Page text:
It is my hope that Obama will do what Nelson Mandela did when he was forced to stand trial before an Afrikaner court for the crime of fighting for freedom. He wore his tribal kaross as his coat of arms and his blackness as his badge of honor. And when he was liberated from prison, “Madiba” spoke out — not for revenge or retribution, but for justice, for the need to seek truth and reconciliation. Mandela will forever stand tall in the world’s hall of heroes because he remained unbent and unbroken before his adversaries. But he will be especially revered for his courage in asking his nation to face the truth of its past.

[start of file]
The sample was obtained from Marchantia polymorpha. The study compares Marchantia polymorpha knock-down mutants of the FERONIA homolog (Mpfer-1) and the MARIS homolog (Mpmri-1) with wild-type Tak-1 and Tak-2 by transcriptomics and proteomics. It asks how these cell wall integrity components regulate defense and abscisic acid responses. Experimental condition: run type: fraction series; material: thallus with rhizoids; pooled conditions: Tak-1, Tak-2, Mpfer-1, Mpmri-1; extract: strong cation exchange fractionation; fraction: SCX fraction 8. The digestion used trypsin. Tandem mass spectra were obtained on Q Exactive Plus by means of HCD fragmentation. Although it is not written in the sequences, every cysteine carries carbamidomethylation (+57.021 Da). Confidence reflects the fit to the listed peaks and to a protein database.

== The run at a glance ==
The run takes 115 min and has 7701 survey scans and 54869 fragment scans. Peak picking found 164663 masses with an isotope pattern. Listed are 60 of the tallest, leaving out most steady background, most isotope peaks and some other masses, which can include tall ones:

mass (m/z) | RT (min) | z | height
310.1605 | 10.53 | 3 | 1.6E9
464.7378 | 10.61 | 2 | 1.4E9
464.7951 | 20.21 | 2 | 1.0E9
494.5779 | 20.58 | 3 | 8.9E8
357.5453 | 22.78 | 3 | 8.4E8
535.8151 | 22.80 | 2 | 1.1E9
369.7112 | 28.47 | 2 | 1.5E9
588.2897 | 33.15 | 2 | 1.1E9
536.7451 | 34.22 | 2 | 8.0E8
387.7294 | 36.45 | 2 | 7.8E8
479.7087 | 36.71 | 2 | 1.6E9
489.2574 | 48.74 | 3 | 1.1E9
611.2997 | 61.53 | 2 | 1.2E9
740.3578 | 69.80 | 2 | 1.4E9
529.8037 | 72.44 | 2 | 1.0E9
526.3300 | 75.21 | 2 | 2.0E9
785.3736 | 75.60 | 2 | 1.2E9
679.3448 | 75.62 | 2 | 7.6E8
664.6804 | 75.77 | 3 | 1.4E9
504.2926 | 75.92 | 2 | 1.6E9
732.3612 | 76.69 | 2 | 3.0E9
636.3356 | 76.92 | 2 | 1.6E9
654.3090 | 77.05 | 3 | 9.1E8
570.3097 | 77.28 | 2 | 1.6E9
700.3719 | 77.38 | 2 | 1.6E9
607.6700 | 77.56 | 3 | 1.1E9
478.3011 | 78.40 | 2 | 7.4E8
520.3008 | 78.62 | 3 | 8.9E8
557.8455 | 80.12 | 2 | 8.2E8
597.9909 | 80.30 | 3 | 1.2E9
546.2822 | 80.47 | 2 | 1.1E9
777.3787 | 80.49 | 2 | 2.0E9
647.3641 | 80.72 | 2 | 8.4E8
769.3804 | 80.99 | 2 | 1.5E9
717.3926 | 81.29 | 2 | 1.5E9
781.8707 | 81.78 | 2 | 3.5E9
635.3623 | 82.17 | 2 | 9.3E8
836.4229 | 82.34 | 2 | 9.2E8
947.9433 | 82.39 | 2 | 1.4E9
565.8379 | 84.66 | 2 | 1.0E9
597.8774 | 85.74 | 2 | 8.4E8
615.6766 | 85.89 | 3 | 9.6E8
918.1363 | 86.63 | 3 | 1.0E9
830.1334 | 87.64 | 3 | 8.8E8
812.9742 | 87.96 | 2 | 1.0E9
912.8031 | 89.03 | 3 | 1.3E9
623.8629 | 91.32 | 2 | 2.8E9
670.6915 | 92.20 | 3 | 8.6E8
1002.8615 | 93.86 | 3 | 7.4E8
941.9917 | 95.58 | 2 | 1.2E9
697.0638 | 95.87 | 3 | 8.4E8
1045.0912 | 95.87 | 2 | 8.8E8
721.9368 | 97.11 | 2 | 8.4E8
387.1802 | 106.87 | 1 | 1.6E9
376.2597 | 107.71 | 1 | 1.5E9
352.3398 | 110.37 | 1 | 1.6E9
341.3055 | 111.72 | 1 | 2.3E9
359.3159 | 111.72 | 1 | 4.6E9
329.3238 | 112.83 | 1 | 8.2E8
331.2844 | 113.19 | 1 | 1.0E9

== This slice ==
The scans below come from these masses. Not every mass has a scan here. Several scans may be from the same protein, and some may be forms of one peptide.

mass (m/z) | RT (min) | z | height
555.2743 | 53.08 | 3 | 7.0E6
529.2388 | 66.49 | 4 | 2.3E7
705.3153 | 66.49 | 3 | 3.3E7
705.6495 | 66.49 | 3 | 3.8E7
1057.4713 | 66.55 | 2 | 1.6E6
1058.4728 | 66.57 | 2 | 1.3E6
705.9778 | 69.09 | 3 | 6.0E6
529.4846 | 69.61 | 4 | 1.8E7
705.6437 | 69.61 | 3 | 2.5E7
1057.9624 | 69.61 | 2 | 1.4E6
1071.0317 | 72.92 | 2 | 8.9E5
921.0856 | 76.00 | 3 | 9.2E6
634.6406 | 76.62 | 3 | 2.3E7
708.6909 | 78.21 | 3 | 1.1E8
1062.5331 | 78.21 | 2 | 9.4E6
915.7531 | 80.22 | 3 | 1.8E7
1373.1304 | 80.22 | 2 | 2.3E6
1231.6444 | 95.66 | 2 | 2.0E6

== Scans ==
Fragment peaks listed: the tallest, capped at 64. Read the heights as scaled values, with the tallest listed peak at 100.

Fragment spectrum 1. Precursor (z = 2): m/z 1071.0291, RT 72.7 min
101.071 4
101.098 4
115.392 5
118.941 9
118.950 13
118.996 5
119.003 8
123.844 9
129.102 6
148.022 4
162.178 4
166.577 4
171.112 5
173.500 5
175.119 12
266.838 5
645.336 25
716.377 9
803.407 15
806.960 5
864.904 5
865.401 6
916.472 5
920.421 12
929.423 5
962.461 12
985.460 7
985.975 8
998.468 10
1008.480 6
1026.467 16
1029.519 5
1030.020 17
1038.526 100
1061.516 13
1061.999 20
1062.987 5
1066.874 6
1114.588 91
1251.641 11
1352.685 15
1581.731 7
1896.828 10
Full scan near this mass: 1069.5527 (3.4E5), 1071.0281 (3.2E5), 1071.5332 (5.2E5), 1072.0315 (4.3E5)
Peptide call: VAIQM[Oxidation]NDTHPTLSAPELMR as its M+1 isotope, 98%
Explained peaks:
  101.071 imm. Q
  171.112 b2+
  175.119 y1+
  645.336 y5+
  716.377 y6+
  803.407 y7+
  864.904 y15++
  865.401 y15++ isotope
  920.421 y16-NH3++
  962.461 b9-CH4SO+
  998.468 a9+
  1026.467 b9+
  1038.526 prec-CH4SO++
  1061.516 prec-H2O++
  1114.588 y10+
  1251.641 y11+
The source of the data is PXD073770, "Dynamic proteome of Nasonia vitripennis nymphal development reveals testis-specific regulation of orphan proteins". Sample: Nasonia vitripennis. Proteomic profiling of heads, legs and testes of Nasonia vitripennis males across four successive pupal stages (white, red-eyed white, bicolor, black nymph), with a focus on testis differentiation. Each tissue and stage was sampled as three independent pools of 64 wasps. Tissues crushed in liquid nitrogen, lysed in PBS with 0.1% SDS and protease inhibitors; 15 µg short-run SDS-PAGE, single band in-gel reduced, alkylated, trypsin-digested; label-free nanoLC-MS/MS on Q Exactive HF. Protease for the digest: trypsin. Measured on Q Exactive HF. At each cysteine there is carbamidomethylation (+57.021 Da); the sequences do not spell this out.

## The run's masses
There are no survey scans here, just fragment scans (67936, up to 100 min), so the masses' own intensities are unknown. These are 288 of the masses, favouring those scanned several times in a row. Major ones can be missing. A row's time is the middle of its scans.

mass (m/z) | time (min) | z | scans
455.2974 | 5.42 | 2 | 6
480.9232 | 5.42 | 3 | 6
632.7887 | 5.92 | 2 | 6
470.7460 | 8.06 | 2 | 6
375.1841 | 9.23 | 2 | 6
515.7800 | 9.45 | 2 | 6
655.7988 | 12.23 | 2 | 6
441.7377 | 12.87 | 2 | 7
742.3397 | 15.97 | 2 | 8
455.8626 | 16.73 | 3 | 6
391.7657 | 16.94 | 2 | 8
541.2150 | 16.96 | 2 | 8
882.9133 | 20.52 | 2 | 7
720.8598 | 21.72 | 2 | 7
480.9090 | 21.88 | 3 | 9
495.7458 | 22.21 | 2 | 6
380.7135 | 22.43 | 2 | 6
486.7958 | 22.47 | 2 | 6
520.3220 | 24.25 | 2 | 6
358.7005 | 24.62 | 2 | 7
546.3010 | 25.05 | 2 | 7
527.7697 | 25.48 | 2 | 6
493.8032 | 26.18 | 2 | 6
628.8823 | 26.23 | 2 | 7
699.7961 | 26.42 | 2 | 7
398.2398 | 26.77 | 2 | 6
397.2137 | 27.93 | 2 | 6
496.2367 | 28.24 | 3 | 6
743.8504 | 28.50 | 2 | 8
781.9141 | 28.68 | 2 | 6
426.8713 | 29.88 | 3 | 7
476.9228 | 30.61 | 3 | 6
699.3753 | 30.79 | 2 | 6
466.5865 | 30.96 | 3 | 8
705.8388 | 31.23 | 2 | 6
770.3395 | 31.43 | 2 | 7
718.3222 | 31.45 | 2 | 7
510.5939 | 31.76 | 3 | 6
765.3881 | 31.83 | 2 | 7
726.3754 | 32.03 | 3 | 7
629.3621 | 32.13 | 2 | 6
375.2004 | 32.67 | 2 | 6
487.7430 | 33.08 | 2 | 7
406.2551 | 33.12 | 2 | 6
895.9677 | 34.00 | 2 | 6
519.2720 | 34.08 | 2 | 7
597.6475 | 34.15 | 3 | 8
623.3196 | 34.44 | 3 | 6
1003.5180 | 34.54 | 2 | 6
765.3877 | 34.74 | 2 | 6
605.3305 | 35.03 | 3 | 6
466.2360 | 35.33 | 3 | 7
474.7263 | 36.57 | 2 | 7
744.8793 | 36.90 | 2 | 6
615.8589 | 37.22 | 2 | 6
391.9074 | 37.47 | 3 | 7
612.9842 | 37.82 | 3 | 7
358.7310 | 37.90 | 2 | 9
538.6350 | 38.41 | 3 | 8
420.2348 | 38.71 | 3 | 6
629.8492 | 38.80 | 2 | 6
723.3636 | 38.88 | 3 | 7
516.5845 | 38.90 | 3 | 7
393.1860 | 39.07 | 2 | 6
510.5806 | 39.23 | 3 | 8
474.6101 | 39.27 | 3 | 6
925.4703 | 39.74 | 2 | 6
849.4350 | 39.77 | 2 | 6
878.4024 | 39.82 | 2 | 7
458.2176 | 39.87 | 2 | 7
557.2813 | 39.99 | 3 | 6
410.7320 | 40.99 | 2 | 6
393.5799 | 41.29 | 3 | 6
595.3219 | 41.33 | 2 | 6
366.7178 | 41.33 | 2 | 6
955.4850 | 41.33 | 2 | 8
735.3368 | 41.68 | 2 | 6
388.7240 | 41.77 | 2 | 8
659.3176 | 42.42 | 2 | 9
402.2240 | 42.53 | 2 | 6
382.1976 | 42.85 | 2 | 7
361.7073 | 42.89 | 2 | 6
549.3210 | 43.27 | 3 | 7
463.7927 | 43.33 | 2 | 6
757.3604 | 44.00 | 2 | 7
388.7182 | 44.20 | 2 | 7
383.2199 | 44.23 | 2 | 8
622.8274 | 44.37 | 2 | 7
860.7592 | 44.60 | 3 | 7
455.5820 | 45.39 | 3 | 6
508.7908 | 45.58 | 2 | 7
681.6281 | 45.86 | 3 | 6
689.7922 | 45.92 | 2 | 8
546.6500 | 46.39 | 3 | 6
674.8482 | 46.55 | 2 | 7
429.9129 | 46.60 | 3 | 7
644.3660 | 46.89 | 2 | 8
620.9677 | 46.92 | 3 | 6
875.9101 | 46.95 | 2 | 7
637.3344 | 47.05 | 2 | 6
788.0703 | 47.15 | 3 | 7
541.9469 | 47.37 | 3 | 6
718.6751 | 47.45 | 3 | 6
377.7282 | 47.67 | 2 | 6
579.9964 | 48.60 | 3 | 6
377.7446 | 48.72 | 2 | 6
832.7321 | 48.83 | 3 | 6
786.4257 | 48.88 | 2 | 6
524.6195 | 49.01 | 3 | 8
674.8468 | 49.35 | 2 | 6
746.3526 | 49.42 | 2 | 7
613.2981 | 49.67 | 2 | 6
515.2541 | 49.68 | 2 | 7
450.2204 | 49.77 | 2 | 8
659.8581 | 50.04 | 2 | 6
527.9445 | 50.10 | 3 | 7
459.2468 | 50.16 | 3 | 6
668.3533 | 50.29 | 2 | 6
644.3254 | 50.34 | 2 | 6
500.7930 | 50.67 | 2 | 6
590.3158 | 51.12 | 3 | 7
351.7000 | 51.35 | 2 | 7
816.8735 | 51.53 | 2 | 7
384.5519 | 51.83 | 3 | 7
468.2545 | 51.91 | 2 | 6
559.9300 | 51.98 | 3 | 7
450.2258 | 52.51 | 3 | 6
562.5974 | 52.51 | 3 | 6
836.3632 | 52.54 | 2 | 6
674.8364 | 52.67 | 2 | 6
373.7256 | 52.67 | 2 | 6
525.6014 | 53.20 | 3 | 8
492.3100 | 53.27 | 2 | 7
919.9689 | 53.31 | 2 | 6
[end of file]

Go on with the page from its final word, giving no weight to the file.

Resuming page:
A leader does not have to be black to speak out on behalf of those who are suffering disproportionately in our society. President John F. Kennedy and his brother Robert Kennedy spoke passionately about the need to rectify the patent inequalities experienced by blacks. President Lyndon Baines Johnson, invoking the civil rights anthem “We Shall Overcome,” called on the American people “to eliminate from this nation every trace of discrimination and oppression that is based on race or color” and pass the Voting Rights Act of 1965.
But just as one does not have to be black to speak to the issues of race, black people should not have to wait for white leaders to be elected before they feel free to vigorously petition their government to redress their legitimate grievances.